Why You Should Always Have Canned Fruit In Your Pantry

You already know that fruit is an important part of a healthy diet. In fact, the USDA recommends that adults consume two cups of fruits daily. And while many think of fresh when it comes to fruit, fresh fruit is not always readily (or affordably) available. Luckily, canned fruit is an option, though one potential concern with canned fruit is whether they're as nutritious as fresh fruit.

According to researchers at Michigan State University, canned fruits are just as nutritious as fresh or frozen. The fruits used in canned fruit are typically picked at their peak freshness for the best flavor and quality. And while the canning process may decrease the amount of water-soluble vitamins like B and C, it doesn't have any impact on protein, carbs, minerals, or fat-soluble vitamins (like A and E), and may actually increase the antioxidant content in some cases. And when it comes to vitamin C, the content decreases in fresh fruit as well the longer it is exposed to air, explains the Food Network. And canning can actually improve the safety of fresh produce, since the high heat used in the process helps to prevent the growth of pathogens that can cause food poisoning (via BBC Good Food).

Canned fruit is easy to use and has a long shelf life, making it ideal for pantries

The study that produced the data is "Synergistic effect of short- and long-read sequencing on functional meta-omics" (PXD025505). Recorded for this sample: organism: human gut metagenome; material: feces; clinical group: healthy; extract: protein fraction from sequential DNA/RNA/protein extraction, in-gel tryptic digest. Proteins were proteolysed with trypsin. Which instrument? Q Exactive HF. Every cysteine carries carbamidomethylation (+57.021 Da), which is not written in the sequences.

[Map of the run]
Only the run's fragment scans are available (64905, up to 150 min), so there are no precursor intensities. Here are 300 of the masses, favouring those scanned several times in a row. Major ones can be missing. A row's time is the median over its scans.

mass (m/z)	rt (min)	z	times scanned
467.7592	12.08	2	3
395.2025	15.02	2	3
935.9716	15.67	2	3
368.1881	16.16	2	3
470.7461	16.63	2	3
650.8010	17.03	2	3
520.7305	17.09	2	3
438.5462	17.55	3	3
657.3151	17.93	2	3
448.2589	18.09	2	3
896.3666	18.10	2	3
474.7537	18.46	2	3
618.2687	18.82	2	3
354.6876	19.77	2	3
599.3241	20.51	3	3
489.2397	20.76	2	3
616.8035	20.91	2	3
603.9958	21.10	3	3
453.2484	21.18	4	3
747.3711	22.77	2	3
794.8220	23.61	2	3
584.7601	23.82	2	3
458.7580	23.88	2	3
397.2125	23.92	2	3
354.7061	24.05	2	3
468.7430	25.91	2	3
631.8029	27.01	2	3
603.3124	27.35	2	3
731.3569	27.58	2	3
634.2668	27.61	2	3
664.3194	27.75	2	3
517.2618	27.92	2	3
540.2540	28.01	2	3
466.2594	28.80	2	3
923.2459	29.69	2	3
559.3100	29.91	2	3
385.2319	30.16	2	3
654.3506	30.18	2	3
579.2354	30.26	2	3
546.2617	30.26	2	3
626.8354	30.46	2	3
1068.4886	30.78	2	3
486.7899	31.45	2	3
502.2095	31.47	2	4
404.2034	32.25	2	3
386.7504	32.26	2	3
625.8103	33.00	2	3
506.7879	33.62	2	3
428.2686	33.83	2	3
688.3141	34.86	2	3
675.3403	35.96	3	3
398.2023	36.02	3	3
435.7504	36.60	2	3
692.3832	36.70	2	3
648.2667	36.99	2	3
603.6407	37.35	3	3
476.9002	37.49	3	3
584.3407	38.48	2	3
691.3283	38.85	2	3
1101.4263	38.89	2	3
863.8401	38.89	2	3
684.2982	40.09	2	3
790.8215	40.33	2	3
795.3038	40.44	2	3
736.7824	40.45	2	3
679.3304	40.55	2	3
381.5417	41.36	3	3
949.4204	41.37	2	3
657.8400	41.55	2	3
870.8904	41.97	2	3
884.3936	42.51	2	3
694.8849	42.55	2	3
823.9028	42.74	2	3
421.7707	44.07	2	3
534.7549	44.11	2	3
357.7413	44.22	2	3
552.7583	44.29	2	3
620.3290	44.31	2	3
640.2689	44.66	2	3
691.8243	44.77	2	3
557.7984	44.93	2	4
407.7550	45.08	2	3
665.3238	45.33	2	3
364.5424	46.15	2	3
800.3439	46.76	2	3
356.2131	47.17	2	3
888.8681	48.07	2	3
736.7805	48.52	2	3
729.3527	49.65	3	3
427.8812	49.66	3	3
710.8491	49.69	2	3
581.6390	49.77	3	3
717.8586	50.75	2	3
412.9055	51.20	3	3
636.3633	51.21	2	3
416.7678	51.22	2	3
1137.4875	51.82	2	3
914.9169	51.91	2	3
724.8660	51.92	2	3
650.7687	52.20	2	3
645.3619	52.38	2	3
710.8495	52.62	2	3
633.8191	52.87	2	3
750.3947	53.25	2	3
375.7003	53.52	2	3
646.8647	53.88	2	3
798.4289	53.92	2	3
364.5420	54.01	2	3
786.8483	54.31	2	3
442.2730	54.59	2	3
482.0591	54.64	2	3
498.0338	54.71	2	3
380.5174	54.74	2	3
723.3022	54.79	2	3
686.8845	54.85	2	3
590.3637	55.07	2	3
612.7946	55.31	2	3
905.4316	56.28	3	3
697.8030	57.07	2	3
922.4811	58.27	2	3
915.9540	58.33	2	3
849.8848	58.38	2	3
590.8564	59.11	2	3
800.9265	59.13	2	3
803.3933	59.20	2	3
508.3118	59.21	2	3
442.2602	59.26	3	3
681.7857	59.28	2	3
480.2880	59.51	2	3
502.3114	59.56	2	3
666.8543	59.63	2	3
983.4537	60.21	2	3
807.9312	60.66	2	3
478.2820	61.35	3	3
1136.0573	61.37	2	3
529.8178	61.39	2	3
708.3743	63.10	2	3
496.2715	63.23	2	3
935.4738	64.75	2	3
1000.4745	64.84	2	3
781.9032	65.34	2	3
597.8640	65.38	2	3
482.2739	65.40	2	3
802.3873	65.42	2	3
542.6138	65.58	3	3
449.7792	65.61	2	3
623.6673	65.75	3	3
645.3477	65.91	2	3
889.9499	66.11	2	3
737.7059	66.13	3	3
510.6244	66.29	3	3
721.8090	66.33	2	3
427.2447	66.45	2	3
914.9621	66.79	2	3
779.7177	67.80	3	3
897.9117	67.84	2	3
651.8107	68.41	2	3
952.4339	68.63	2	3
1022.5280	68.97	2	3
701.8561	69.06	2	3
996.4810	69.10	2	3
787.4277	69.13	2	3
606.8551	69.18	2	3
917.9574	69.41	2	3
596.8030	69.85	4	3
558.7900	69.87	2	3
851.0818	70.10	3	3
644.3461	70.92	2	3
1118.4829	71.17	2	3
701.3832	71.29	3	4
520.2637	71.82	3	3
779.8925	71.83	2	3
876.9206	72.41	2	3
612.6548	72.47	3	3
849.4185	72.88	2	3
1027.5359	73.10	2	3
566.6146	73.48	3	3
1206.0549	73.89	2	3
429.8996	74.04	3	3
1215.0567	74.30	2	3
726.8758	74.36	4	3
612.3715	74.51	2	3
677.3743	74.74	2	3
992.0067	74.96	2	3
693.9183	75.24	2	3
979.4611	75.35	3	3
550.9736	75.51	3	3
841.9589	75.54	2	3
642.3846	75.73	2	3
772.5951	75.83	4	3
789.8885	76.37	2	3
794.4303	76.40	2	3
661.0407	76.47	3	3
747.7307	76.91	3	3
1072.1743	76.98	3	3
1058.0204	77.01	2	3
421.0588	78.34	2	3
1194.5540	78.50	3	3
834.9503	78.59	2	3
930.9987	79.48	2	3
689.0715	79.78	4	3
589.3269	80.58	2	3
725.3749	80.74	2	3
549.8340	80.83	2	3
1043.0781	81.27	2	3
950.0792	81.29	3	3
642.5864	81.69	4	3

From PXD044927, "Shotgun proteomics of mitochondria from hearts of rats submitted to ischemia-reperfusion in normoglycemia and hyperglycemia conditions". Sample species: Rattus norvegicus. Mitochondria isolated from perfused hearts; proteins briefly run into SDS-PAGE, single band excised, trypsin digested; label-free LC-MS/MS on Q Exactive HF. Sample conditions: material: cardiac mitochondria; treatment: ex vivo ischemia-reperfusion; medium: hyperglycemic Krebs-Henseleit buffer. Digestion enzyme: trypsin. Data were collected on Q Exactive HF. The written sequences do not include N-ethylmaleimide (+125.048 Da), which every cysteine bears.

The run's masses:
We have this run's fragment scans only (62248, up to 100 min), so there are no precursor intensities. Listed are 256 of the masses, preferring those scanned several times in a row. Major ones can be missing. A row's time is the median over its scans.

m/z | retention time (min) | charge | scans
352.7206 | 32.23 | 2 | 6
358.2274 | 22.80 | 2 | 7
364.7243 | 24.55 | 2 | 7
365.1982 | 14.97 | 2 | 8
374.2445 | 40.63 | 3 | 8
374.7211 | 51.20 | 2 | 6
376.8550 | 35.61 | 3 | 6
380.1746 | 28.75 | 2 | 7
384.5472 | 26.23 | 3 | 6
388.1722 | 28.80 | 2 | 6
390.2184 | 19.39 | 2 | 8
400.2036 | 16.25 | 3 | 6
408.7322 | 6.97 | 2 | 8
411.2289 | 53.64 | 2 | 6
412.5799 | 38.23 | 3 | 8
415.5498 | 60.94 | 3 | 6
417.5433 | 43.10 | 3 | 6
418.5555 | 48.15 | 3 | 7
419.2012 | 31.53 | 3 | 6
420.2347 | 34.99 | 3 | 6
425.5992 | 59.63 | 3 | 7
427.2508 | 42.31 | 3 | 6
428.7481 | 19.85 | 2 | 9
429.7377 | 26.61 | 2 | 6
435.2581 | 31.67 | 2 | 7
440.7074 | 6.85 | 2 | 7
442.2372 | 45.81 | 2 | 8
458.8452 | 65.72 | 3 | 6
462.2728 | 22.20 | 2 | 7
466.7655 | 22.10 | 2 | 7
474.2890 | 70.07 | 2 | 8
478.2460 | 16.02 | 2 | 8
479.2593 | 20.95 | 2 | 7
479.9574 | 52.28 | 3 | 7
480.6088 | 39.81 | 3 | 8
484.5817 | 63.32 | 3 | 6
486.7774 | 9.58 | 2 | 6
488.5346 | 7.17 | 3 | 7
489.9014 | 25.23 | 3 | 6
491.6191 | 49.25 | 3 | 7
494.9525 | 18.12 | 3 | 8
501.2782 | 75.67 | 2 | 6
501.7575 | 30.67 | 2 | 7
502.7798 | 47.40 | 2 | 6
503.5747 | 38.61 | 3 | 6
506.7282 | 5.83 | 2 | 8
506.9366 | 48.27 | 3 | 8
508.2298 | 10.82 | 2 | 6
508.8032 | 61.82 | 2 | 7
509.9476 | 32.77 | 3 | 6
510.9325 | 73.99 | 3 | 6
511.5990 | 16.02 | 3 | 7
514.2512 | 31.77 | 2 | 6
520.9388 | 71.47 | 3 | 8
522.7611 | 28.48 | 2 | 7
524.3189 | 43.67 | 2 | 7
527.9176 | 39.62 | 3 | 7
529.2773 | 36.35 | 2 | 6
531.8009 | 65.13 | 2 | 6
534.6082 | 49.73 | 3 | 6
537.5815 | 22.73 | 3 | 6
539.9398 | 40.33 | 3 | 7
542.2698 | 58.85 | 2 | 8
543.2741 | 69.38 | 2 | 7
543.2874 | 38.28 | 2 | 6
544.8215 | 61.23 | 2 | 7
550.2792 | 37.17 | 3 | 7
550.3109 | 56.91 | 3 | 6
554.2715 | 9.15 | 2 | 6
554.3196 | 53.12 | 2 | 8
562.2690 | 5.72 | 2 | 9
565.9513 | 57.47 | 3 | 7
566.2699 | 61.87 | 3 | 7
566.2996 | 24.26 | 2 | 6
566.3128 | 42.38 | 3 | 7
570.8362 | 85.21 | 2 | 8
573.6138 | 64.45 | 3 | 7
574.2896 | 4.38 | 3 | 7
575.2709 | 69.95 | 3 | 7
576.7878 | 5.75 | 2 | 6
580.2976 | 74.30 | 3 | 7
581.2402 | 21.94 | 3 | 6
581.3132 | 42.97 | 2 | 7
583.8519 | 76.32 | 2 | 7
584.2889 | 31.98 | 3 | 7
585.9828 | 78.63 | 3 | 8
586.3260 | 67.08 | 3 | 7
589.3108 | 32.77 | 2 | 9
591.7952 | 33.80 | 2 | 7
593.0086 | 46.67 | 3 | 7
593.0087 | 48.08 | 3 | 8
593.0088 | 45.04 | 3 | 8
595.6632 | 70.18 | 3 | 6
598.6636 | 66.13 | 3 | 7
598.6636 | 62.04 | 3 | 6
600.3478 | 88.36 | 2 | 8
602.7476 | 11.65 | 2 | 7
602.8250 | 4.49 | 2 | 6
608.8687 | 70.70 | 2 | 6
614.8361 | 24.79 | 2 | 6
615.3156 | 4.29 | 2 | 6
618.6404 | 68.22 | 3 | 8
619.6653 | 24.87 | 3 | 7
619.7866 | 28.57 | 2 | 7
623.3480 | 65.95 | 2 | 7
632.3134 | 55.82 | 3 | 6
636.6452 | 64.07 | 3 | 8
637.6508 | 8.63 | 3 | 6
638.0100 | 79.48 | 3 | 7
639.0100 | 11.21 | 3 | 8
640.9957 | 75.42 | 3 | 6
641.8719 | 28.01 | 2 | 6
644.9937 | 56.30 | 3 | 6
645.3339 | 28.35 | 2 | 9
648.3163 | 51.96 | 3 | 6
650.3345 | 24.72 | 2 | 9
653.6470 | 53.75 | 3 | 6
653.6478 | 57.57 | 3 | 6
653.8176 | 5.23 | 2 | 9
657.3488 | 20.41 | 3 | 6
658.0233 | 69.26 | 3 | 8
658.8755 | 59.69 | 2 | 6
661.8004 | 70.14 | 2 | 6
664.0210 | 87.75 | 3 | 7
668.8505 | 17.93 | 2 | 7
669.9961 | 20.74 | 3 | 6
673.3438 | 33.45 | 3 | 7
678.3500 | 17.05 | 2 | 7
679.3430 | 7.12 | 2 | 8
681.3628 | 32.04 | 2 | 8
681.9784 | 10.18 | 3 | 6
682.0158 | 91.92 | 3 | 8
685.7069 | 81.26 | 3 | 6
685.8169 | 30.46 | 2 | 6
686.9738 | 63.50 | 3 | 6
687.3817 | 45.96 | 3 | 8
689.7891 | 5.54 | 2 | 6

Many fruits, including peaches, pears, mandarin oranges, and pineapples, come in canned form, ensuring access to your favorite fruit even if it's out of season. Canned fruit is also typically cheaper than its fresh counterpart, according to Livestrong. Convenient to use, canned fruit makes for an easy addition to breakfasts, salads, and desserts — canned fruit can be enjoyed as an after-meal treat on its own or used to supplement the canned filling in your fruit pies for a heartier and tastier pie. Canned fruit also has a long shelf life — Eat By Date recommends consuming canned fruits within one to two years of the date printed on the can.

One concern with canned fruit it that it can be high in sugar, since it's often packed in syrup, which can add an extra 20 grams of sugar, warns Eat This, Not That!. Look for canned fruit packed in its own juice, or better yet, water. If that's not an option, try rinsing the syrup off the fruit before use. Also try squeezing a bit of lemon or lime juice, the secret ingredient that will make your canned fruit taste better. So, the next time you're at the grocery store, make sure you pick up a few cans of your favorite fruit to stash in your pantry as a key staple.